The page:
Dear (insert name of board owner),
I was wondering if you’re accepting new collaborators for your group board Blogging Well. I have many relevant pins that would be very useful to the followers of that board and I would love to share them! Here is a link to my Pinterest profile, (insert your link, for example, mine is http://www.pinterest.com/fluxingwell) and here is my blog URL, (insert your blog’s web address). Thank you for your consideration.
Hint: If you are using a laptop or desktop, you can find the link to a board just by copying the link from the top address bar.
If you are using a phone, you can find the link to the board by hovering over the board and selecting the link icon.
Group boards are especially useful to people who are brand new to Pinterest or blogging and don’t have many pins to share. Once a person has created more pins and written more blog posts, group boards become less important. Ideally, a person’s best-performing boards should be the person’s own boards.
Frequency of Pins to Increase Pinterest Monthly Viewers
After I was accepted into a few group boards, I began pinning to each. Some of the group boards have very specific guidelines about how frequently to pin. Most just request that for every pin you post, you share a pin created by another collaborator on the group board. At first, I usually just posted a pin every time I created a new pin, which was about twice a week. I also shared pins I found that fit with the group board’s topic. I tried to be very careful about sharing someone else’s pin for each pin I posted.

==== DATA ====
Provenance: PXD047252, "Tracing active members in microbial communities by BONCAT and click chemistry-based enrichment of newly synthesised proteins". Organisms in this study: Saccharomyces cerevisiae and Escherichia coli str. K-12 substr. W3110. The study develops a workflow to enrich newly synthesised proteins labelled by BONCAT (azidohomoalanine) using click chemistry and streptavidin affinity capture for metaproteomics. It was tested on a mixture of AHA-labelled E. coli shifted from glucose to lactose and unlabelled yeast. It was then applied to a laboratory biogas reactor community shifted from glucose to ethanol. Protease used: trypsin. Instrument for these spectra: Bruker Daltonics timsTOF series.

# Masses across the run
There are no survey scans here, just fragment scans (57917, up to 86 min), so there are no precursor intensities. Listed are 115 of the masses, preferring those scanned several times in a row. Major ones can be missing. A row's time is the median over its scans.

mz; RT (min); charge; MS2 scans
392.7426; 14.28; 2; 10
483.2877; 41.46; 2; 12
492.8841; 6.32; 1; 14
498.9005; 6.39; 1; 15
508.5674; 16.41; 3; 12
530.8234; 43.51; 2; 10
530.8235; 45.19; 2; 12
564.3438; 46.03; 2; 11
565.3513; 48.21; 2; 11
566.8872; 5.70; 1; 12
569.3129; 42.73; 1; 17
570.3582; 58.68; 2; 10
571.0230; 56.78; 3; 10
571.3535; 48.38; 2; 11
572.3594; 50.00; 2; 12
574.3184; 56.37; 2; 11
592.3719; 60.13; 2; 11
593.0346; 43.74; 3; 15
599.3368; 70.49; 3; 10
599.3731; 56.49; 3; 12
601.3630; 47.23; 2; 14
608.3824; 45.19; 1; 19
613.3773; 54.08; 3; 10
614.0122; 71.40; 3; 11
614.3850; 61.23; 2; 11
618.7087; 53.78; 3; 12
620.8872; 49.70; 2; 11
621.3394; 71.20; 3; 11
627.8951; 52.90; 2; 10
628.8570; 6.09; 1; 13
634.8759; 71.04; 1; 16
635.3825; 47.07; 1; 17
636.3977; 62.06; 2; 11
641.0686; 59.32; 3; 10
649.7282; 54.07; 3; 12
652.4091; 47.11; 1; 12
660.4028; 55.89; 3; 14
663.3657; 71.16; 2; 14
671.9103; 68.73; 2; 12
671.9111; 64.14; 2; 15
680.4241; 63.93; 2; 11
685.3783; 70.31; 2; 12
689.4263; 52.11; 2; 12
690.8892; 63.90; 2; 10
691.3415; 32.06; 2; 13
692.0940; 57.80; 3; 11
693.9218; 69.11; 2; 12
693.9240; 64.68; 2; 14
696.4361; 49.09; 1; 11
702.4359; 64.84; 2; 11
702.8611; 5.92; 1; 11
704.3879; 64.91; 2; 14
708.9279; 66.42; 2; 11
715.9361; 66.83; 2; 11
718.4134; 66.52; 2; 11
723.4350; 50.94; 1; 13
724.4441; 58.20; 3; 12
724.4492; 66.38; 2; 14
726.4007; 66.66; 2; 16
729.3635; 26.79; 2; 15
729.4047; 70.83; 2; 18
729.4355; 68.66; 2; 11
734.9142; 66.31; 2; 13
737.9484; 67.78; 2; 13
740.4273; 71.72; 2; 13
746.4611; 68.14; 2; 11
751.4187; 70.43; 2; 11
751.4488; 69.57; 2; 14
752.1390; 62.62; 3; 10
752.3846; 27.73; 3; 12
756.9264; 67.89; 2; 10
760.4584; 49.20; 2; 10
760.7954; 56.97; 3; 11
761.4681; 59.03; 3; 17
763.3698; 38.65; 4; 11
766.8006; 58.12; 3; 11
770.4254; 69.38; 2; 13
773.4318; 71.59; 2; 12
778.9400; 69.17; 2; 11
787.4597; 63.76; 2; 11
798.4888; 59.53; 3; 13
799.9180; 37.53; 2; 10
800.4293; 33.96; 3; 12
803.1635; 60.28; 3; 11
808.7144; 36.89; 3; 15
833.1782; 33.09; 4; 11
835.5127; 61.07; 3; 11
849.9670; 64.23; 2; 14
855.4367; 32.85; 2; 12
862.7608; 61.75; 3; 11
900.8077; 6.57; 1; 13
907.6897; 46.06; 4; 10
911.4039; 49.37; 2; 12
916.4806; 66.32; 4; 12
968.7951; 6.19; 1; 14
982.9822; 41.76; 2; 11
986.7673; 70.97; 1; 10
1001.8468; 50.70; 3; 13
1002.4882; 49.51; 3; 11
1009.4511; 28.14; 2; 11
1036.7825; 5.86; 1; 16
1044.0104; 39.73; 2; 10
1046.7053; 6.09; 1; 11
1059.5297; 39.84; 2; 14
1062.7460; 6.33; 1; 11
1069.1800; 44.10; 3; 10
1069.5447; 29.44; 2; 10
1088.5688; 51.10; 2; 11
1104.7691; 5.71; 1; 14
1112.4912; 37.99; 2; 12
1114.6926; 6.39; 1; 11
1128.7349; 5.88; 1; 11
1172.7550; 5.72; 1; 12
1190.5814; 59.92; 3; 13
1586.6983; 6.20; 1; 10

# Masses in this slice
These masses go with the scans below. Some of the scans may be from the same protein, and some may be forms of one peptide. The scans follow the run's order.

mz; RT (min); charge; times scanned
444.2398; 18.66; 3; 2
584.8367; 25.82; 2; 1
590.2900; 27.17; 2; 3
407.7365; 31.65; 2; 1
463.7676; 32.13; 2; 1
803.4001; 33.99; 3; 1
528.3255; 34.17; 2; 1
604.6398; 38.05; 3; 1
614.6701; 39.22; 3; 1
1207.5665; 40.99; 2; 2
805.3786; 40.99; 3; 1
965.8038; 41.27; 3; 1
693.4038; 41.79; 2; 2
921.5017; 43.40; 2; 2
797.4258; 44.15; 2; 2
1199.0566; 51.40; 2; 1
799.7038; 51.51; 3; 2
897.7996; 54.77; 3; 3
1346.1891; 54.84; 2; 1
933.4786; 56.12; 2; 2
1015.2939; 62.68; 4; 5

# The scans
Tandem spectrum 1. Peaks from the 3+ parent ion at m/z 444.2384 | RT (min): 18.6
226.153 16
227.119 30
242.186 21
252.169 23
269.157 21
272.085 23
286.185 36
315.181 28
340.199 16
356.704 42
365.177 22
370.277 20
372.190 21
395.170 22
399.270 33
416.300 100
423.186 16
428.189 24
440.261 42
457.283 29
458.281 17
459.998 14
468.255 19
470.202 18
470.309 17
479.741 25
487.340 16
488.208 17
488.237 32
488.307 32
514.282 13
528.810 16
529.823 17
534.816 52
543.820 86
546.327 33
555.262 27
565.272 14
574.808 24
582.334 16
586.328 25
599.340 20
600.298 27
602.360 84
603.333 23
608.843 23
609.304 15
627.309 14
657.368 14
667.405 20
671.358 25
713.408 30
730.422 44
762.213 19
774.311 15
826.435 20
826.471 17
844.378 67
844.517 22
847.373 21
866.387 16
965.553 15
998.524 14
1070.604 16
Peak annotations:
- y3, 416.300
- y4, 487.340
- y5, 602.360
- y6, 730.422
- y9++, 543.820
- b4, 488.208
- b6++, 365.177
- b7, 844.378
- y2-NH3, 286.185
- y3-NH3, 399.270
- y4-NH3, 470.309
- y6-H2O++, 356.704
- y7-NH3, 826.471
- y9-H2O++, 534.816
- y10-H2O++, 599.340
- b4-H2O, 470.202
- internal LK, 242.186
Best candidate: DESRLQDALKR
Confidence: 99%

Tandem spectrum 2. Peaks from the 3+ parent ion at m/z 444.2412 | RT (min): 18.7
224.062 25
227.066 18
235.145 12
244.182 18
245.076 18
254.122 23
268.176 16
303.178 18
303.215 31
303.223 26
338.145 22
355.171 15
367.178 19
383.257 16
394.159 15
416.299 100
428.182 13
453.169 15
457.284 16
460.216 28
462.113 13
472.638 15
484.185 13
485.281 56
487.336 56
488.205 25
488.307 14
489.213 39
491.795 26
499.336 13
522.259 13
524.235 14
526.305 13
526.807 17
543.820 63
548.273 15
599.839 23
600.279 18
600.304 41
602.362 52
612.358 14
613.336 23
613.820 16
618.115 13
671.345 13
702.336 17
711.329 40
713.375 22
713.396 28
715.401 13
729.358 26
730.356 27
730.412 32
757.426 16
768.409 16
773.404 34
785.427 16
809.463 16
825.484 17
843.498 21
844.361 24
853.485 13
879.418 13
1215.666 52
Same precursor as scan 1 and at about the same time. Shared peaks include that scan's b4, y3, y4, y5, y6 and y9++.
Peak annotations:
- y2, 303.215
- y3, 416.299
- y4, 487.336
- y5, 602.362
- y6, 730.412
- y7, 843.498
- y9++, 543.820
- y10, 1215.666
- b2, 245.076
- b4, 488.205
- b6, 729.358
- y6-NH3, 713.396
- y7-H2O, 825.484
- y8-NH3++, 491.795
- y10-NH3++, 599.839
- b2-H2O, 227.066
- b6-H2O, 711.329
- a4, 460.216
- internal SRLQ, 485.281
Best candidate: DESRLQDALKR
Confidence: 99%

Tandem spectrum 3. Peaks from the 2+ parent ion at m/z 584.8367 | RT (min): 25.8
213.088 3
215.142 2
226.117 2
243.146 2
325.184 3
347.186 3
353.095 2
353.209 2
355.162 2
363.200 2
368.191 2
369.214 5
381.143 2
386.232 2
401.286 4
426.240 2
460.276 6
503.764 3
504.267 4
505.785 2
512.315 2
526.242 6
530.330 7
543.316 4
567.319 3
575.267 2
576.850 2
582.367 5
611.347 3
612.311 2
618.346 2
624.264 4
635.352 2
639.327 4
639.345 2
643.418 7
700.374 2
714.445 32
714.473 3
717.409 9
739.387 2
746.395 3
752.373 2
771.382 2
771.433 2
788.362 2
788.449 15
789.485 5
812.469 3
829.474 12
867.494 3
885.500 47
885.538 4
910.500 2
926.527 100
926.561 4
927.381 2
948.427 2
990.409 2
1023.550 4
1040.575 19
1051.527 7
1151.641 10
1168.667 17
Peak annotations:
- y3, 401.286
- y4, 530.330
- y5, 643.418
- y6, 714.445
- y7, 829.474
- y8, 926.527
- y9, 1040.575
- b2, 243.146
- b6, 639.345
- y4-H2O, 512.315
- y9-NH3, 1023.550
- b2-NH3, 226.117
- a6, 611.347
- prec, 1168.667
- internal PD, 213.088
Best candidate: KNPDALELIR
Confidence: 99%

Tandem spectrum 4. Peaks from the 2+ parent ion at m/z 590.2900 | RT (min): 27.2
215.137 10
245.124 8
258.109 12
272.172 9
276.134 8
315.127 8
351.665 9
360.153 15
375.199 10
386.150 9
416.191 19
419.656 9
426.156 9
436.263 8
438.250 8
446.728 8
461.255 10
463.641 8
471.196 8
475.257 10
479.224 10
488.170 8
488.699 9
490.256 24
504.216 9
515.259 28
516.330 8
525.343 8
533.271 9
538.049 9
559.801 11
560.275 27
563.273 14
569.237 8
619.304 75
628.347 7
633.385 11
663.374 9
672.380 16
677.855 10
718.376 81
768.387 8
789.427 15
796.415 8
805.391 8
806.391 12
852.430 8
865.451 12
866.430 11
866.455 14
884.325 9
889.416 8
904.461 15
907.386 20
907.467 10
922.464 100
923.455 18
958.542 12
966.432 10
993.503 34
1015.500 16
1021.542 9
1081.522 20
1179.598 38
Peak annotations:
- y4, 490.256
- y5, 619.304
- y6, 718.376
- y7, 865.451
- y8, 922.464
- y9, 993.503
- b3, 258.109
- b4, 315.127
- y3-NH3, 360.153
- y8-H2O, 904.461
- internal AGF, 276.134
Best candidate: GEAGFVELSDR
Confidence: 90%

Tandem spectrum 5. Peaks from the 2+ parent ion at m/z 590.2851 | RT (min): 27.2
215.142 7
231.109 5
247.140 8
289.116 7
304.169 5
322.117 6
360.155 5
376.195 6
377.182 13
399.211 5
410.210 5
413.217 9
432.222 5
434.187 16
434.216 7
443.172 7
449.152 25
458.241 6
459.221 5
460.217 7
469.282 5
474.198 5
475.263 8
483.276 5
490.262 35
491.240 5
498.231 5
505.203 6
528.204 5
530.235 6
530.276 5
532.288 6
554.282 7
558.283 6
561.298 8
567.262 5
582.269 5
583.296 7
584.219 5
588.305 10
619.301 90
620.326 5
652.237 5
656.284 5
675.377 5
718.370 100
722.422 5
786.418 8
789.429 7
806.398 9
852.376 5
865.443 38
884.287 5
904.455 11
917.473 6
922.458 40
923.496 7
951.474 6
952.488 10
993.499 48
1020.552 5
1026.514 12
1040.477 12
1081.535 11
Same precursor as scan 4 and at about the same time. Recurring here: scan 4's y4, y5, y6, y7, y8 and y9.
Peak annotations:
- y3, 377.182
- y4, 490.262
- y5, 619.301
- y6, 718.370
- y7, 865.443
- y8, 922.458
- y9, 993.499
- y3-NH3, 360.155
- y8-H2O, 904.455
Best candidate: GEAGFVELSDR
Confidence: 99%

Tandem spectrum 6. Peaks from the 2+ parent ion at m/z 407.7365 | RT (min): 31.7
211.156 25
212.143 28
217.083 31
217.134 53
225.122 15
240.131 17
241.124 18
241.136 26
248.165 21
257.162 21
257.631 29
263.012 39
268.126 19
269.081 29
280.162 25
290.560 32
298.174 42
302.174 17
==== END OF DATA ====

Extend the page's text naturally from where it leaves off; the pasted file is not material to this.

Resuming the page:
Every Cloud Has a Silver Lining
About a month into my experiment with group boards, I experienced a minor setback. I changed the format of my URL (web address) links to my blog posts. Suddenly, the links in my pins led nowhere! I had to edit all of my old pins to reflect the new URL.
Fortunately, I have a board just for the pins I’ve created, called “Best of Fluxing Well“. I edited all of the pins on that board, then realized I would have to visit each of the group boards and edit those old pins as well. I soon realized what a difficult task that would be. My solution? I just ended up pinning the updated pins to the group boards. Guess what? Pinning the updated pins helped increase my monthly viewers even more. Pinterest loves fresh pins, even if the linked content is older. I tried to go through and pin one updated pin to each group board every day I didn’t have a brand new pin to share.
Not Explosive, but Consistent Blog Traffic